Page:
The Gavilan Joint Community College District extends from the Coyote Valley to the southern edge of San Benito County, and includes the communities of Morgan Hill, San Martin, Gilroy, Hollister, San Juan Bautista, Tres Pinos and Paicines, along with the surrounding rural areas. It serves students coming from three school districts: Morgan Hill Unified, Gilroy Unified and the San Benito High School District. 

The Gavilan Board has seven trustees, each elected from a specific “area.” This is to guarantee that residents from throughout the college district will have a voice. But the truth is that once we are seated, we each have a responsibility to represent and protect the interests of the entire college community, for this institution belongs to us all. 

The taxpayers fund community colleges, and they rightly expect us to be careful stewards of their investment. Together with the college’s administration, faculty and staff, we are tasked with finding the most effective ways to leverage this investment, and maximize student success. It is an ongoing, ever-changing, sometimes frustrating, often uplifting, and always compelling challenge. 

Witnessing the dedication and tireless efforts of so many, both on campus and in the broader community—as we are privileged to do from our seats on the Board—is inspiring. 

Of course, our most important responsibility is to Gavilan’s roughly 6,300 students. In this column, we would like to share some of what we learned at last November’s annual convention of the Community College League of California (CCLC), about some of the biggest challenges facing our student population. 

At the CCLC convention, we learned that the majority of California’s community college students face basic needs insecurity, with over one-third experiencing housing insecurity and two-thirds lacking a reliable source of food. Among the 24,000 California college students who applied for financial aid in 2022–23, two-thirds were identified as housing insecure. Students of color, older students and those exiting the foster care system have the highest rates of basic needs insecurity.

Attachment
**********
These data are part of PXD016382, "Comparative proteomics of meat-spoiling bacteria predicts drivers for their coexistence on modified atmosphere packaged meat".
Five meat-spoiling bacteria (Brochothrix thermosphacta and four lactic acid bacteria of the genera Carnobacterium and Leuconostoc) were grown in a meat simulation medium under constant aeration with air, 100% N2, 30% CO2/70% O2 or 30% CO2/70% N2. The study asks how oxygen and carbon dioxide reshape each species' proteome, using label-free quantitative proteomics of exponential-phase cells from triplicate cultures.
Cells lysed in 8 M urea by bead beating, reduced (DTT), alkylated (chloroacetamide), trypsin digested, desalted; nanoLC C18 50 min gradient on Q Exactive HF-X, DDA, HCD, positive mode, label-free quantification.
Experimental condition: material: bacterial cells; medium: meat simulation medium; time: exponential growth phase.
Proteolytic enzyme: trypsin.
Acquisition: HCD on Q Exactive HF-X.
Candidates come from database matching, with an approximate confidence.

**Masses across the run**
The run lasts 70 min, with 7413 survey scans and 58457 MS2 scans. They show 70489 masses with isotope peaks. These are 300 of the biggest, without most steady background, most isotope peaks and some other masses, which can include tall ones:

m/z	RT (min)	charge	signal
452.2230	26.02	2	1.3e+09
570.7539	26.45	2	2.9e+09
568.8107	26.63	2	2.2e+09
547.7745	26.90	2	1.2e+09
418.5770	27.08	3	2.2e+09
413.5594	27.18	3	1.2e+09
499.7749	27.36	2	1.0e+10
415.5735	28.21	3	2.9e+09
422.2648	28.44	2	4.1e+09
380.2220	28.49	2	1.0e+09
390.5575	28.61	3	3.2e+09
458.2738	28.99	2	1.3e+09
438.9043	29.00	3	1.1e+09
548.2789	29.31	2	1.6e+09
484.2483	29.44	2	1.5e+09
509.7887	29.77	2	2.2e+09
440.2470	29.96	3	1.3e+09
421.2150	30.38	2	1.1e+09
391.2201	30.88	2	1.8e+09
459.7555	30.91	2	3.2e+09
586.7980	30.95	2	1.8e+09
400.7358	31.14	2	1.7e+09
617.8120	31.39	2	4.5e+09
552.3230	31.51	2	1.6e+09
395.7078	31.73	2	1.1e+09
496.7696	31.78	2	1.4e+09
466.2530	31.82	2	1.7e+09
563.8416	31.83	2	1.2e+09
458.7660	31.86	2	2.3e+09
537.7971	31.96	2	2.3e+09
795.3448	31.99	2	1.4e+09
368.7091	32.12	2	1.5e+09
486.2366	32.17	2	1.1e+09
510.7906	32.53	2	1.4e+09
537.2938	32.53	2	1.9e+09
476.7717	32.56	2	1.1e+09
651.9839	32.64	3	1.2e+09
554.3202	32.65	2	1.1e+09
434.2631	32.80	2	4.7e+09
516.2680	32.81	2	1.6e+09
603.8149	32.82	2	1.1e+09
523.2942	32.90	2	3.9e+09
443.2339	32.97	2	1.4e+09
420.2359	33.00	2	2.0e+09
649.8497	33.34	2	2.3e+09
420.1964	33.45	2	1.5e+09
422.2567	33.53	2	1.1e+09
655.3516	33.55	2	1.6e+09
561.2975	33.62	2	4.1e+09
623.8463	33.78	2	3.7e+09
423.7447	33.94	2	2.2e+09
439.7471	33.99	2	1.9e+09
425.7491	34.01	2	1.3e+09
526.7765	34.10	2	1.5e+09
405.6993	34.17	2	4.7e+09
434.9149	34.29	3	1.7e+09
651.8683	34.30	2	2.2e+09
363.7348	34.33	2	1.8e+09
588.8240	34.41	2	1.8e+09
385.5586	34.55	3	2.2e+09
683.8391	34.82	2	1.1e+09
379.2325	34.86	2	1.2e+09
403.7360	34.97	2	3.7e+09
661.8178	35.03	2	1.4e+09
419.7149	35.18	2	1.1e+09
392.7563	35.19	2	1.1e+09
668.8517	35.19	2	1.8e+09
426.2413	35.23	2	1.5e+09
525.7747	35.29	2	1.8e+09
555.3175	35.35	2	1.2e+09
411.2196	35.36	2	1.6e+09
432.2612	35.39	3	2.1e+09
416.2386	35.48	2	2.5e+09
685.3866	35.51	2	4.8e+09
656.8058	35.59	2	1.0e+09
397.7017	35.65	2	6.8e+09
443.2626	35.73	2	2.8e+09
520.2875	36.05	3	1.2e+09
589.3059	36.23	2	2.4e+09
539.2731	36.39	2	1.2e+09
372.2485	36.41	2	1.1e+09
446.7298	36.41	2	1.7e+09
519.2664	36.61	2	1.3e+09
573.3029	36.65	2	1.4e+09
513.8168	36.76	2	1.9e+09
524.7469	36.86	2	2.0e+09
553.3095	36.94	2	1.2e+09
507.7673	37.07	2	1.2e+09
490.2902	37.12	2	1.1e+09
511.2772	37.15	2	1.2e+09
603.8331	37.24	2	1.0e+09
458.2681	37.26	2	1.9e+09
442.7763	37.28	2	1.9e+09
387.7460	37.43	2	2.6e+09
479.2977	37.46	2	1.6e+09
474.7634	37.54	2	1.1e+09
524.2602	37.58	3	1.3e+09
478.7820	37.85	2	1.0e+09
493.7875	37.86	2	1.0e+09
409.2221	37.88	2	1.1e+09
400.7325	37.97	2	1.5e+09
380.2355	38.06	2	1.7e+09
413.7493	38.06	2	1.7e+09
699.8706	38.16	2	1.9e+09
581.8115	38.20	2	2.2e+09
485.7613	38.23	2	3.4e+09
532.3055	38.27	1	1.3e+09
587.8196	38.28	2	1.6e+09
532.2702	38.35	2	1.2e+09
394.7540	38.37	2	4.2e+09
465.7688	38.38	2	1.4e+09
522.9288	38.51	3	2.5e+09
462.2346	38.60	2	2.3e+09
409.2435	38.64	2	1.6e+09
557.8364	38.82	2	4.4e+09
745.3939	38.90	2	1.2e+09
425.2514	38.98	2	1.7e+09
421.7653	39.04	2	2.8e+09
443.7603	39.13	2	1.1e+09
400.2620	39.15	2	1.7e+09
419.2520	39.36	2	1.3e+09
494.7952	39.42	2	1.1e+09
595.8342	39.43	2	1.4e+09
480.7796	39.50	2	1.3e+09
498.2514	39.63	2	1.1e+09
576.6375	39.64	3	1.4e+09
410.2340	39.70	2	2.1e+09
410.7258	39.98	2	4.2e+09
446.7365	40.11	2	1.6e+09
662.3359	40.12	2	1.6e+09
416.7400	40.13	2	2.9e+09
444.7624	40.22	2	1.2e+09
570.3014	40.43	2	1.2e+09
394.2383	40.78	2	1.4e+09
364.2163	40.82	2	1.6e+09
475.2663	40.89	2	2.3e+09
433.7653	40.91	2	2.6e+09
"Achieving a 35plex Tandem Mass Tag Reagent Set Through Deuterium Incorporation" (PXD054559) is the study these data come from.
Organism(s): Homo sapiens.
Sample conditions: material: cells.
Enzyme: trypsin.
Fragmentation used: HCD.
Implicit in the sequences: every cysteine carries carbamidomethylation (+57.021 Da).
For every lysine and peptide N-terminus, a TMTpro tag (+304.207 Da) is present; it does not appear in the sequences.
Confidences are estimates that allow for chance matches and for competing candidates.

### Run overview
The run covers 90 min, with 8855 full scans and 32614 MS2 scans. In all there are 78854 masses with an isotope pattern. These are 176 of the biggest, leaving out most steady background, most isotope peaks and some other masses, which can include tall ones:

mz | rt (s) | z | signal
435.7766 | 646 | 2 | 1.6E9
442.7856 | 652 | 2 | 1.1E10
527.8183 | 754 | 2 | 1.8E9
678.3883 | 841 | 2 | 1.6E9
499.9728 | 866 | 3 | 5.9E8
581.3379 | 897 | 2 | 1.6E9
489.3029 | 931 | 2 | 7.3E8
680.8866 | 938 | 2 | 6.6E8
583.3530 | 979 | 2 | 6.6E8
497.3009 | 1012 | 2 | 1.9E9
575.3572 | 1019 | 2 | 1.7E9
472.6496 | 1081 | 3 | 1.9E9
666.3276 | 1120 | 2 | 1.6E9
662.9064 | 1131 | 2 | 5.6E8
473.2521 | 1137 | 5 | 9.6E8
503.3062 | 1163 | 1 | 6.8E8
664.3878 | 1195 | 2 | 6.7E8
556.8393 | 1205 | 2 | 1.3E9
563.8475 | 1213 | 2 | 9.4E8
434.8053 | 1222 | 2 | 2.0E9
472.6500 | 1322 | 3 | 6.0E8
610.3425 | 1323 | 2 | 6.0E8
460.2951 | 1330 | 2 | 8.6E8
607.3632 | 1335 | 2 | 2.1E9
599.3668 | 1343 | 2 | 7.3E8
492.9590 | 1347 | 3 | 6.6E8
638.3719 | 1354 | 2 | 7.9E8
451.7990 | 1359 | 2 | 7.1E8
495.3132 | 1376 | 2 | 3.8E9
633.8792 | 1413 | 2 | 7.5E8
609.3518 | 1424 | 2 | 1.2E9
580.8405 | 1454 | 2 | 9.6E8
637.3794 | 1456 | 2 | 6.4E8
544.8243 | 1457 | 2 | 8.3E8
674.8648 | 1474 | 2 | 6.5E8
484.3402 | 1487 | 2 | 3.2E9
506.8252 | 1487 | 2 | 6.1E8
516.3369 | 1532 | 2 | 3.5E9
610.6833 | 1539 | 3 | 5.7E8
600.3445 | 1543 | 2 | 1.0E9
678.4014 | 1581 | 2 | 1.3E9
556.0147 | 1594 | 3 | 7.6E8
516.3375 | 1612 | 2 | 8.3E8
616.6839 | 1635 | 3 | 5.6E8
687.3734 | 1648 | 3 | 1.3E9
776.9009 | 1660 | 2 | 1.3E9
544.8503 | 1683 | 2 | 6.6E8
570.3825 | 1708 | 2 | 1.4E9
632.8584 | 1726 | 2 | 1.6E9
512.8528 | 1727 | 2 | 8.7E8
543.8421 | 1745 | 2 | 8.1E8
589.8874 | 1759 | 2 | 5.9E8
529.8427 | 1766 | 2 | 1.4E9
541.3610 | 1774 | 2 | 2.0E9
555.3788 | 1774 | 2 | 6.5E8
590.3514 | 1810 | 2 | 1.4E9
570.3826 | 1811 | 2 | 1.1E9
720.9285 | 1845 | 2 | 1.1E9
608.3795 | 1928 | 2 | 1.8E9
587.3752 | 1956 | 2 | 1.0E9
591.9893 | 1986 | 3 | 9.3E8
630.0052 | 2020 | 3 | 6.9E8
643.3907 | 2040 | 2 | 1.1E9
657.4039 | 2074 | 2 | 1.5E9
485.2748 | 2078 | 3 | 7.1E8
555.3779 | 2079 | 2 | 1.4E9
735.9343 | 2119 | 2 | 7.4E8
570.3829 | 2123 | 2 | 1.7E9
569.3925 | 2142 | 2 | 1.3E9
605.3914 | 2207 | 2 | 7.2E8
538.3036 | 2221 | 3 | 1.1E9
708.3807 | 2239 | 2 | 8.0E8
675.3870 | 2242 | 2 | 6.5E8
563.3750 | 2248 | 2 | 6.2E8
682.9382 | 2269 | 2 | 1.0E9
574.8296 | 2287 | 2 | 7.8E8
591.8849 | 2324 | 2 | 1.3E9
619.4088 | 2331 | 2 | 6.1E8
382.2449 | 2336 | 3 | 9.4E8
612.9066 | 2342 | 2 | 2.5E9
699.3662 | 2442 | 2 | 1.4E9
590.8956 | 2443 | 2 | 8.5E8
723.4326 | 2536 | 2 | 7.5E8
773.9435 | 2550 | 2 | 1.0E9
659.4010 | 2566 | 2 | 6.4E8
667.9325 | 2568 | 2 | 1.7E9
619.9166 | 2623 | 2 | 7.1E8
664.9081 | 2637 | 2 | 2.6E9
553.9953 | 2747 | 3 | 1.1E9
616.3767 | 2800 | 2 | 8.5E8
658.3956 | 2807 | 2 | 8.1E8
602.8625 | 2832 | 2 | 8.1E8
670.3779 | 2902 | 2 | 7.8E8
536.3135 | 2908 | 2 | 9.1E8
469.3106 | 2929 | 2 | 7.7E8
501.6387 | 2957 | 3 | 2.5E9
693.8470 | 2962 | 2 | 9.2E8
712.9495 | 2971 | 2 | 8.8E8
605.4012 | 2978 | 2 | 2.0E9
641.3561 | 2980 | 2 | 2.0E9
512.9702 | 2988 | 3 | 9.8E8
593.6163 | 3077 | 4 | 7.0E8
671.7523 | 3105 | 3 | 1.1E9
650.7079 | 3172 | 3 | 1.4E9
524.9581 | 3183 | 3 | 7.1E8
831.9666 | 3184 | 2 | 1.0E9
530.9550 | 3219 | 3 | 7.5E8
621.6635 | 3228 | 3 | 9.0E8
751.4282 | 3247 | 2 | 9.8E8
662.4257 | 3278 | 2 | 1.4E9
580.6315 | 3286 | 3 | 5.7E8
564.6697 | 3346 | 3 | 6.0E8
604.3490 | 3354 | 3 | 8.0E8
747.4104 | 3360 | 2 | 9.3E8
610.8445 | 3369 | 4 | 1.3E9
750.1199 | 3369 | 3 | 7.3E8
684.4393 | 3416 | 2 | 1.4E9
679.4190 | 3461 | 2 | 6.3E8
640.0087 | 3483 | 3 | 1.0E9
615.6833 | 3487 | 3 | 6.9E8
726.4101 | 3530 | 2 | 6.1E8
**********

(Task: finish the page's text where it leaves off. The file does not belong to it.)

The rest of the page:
Personal finances, fear of mass shootings, and concerns about the climate crisis are among the top stressors of college students nationwide. One survey found that 80% of community college students say there is a student mental health crisis, and that 63% say they are personally anxious about current events issues. Depression and anxiety are widespread—up 50% since 2014—and are contributing to failure and dropout rates. 

Across all college systems, students must jump through many hoops to get financial assistance. They may be required to complete applications to as many as nine agencies. We heard that “they must continue to prove that they are poor over and over again.” Many become discouraged and give up. 

Other issues that were highlighted for us were the importance of scheduling required classes so that students can complete their programs in a timely manner, providing flexible access to academic counseling, and being mindful of creating culturally welcoming spaces and a sense of belonging for all students, across all demographic groups. 

Finally, we were reminded that taking pride in the condition of our campus facilities and grounds shows our students (and we would add, our staff and community) that we value them. 

In our next column, we will share some of the initiatives we are taking at Gavilan to address these needs. 

This is an ongoing column written and submitted by the seven-member Gavilan College Board of Trustees: Kathy Chavez-Napoli, Alicia Cortez (Clerk), Dr. Gabriel Gutiérrez, Dr. Patricia Mondragón-Doty, Irma González, Rachel Pérez (Vice President) and Jeanie Wallace (President). 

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